Bougainvilleans rescued after drifting for 32 days at sea
By IAN M.KAUKUI
Four out of 12 people from Buka in Bougainville have been rescued by a fishing boat after their boat capsized and drifted at sea since December 2019.
On arrival on Saturday at the Solomon Islands International Ports, the survivors were then transported immediately to the National Referral Hospital (NRH) for medical attention following the terrible sea ordeal.
From observations at the hospital, the four survivors are so very weak and lost weights as they were medically checked by the nurses at the NRH.
The survivors include a woman and her young girl about 12 years another boy in his 20s and a grown young man by the name of Dominic Stally.
Mr Stally who is the only one who has strength and energy to talk said they left Buka on 22nd December to celebrate their Christmas on Carteret Islands when they met their tragedy.
Stally said when their boat capsized, some of them went missing on the spot and some continue to swim with the boat.
He said they have managed to get the water out from the boat and climbed in it before they continue to drift.
Speaking with emotion as well as not fully recovered from the sea ordeal, Stally could not state all that has happened as he didn’t feel comfortable when recalling everything.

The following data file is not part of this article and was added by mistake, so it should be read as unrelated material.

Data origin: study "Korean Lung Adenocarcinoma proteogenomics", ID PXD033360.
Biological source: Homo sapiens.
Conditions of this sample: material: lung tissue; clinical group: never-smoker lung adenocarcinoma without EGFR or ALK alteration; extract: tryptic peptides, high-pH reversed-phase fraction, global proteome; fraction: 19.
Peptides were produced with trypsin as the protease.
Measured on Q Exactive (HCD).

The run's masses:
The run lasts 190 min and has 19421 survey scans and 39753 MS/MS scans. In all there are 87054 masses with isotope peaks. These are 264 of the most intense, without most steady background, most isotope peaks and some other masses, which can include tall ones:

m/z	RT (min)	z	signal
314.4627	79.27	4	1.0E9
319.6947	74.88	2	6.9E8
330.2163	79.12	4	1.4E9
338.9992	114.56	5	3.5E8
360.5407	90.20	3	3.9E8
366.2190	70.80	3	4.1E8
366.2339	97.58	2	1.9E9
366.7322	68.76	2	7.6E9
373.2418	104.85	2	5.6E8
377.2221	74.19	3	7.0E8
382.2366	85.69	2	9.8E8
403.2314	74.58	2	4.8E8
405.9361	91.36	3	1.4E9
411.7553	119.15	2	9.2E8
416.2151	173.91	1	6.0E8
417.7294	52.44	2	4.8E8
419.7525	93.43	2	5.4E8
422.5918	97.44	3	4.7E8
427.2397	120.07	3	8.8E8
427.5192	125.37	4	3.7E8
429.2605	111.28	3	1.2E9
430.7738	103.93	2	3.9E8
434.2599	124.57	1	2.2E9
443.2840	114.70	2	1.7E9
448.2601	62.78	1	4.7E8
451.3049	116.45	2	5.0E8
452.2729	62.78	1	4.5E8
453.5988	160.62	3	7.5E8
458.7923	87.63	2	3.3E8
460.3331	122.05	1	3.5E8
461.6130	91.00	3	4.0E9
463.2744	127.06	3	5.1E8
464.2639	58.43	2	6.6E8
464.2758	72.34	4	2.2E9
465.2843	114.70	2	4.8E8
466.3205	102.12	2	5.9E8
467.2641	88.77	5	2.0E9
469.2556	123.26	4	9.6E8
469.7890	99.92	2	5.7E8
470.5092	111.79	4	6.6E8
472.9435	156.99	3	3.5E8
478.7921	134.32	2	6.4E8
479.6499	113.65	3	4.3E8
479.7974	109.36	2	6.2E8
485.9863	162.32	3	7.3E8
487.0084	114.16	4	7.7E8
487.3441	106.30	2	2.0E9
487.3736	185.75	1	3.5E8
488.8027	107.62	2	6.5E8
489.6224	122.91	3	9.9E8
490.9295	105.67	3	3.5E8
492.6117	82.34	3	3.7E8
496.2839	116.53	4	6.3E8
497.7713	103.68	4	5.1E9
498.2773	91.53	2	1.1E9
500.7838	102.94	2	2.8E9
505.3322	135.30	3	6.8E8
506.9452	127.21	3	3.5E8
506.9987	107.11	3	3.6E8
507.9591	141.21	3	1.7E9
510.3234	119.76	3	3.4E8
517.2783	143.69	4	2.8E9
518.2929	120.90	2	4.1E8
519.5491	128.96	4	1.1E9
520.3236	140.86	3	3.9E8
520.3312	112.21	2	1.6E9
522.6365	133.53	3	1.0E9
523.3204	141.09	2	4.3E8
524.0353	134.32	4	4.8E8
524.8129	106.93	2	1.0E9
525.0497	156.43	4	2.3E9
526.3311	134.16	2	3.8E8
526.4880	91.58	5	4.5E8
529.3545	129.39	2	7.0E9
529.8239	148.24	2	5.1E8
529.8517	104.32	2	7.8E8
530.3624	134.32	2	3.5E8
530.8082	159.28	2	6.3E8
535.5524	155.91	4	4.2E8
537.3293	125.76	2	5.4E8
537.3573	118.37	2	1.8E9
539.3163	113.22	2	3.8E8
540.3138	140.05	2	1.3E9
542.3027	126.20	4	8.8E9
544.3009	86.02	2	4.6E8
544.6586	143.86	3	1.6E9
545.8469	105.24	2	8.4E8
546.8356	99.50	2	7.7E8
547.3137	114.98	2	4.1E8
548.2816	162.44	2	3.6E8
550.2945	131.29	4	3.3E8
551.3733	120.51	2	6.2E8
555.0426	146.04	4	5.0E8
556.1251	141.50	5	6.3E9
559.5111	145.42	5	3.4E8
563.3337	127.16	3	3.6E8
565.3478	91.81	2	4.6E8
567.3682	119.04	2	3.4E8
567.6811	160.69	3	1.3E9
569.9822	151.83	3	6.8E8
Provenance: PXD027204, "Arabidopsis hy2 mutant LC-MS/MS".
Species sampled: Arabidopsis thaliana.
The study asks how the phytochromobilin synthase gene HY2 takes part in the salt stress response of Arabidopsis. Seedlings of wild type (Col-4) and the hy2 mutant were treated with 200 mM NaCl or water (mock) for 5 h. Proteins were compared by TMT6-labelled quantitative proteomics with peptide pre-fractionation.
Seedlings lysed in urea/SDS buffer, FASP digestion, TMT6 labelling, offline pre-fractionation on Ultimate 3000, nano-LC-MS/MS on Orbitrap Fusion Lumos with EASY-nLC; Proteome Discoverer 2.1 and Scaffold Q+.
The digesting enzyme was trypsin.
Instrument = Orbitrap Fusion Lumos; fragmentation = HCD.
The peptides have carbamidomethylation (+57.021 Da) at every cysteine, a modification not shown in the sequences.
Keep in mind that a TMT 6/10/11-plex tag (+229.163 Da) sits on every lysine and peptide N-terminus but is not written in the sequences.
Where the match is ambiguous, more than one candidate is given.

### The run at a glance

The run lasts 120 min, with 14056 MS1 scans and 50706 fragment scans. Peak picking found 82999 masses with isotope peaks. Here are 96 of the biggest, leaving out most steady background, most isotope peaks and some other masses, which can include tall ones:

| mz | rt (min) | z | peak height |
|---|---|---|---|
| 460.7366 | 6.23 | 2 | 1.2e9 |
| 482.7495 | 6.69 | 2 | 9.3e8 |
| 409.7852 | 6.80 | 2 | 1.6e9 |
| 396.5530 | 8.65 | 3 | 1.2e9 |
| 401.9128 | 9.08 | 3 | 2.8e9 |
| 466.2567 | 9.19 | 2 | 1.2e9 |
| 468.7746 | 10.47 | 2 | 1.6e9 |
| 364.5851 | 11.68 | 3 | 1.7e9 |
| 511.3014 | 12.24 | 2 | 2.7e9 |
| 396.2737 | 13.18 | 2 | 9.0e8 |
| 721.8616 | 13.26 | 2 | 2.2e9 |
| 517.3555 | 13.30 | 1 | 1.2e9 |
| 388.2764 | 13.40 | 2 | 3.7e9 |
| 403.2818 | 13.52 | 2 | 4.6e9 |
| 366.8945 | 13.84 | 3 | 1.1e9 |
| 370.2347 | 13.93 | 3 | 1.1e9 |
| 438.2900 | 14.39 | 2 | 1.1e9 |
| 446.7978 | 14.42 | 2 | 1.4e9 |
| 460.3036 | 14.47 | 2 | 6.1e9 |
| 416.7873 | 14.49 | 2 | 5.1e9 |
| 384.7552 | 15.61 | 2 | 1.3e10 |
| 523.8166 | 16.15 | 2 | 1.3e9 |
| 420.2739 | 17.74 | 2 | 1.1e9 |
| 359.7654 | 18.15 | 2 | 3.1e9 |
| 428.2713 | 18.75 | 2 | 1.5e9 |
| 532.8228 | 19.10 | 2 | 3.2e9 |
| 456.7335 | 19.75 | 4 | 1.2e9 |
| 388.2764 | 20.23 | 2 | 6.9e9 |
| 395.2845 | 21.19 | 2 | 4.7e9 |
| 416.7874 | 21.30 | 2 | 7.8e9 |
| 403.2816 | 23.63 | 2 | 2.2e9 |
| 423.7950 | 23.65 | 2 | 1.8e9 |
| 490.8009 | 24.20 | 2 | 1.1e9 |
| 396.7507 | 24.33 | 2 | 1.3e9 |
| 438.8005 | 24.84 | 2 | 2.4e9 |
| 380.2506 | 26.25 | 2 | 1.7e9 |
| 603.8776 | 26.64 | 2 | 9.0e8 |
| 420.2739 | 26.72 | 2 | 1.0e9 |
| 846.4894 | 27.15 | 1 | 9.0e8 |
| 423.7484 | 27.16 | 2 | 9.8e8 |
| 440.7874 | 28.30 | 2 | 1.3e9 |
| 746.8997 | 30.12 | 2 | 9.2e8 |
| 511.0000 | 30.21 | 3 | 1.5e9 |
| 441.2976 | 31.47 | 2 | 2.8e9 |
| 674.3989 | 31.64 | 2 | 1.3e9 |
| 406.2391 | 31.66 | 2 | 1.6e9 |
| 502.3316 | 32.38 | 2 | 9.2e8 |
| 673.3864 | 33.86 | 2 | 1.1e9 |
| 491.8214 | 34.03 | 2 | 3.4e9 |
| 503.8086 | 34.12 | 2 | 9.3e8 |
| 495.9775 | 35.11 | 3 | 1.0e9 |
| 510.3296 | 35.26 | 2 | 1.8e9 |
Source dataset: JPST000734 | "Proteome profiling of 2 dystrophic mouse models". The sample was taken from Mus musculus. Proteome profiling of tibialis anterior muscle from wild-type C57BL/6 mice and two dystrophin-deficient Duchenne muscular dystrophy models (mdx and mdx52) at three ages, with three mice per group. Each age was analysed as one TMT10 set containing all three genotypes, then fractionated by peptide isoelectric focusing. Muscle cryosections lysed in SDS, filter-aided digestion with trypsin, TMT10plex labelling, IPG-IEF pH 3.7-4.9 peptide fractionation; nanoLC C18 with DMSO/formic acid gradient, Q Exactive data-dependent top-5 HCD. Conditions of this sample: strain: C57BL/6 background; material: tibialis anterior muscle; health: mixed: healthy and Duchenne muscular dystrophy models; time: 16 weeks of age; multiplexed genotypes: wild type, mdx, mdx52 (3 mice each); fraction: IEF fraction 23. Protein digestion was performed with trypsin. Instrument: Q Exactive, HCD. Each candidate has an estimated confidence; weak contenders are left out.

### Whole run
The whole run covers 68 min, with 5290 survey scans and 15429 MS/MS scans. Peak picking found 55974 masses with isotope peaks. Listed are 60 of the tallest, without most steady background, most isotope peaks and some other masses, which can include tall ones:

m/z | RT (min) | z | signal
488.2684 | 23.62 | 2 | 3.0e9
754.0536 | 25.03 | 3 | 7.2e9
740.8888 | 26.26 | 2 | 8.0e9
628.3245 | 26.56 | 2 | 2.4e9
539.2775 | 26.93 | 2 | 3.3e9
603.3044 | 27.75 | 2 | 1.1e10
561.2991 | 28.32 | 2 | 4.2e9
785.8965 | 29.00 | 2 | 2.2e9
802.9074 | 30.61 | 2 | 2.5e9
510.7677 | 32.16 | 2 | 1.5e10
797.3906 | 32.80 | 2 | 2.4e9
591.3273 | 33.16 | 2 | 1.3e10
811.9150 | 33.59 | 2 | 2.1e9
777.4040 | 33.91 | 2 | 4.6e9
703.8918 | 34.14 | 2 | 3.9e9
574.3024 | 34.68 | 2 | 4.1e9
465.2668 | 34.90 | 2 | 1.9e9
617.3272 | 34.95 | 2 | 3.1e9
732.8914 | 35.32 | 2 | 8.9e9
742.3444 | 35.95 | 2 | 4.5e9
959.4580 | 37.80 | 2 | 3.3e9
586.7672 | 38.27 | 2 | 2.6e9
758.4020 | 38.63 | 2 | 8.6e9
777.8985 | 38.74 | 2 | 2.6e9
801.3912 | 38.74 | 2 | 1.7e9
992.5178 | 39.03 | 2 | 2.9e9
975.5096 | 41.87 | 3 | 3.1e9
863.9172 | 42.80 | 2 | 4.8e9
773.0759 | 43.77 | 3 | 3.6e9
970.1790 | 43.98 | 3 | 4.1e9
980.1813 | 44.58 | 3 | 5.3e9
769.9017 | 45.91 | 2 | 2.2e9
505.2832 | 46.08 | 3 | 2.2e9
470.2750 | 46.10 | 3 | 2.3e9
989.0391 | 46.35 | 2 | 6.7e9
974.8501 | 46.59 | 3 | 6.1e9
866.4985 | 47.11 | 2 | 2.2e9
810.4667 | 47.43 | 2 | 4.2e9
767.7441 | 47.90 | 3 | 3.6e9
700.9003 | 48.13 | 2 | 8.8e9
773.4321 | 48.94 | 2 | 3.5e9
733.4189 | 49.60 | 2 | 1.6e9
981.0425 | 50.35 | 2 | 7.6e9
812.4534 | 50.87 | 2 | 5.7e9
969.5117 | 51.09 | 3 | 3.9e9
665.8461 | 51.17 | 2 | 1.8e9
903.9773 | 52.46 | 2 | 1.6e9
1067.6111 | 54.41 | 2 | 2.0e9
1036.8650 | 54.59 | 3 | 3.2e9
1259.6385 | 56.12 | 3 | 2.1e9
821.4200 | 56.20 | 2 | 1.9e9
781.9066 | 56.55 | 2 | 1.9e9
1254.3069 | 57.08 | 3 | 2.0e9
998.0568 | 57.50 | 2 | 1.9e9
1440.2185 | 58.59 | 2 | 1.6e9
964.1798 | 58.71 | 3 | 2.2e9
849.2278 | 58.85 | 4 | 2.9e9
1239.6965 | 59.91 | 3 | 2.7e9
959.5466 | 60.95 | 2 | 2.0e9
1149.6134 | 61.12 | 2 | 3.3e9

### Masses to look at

But he said it was a sad moment for them especially seeing some of them missing during the tragedy and some died in the boat.
“We could not do anything with their dead bodies. We just have to let go of them at sea.
“A couple have died and left behind their baby and I am the one who held on to the baby and later the baby died as well.
“I am really sorry but there is nothing more I could do to help save the family,” he said.
He said many ships believed to be fishing boats went past them but from a very far distance and they could not managed to get them.
Finally on January 23rd 2020, one fishing vessel travelling their direction spotted them and picked them up.
“We were picked up by a fishing boat just close to New Caledonia and we were kept and fed in the ship until we were told to off load here in Honiara.
“We spend about a week in the fishing vessel before being dropped off here,” he said.
Stally said they only survived by eating and drinking floating coconuts and get rain water for drinking using a bowl that was used for getting water out from the boat.
Meanwhile, PNG High Commissioner to Solomon Islands John C. Balavu was notified yesterday and managed to meet up with them at the National Referral Hospital.
Mr Balavu said as of yesterday plans are to find clothes for them and get feedback on their medications before arrangements can be made on their return to their home in Bougainville.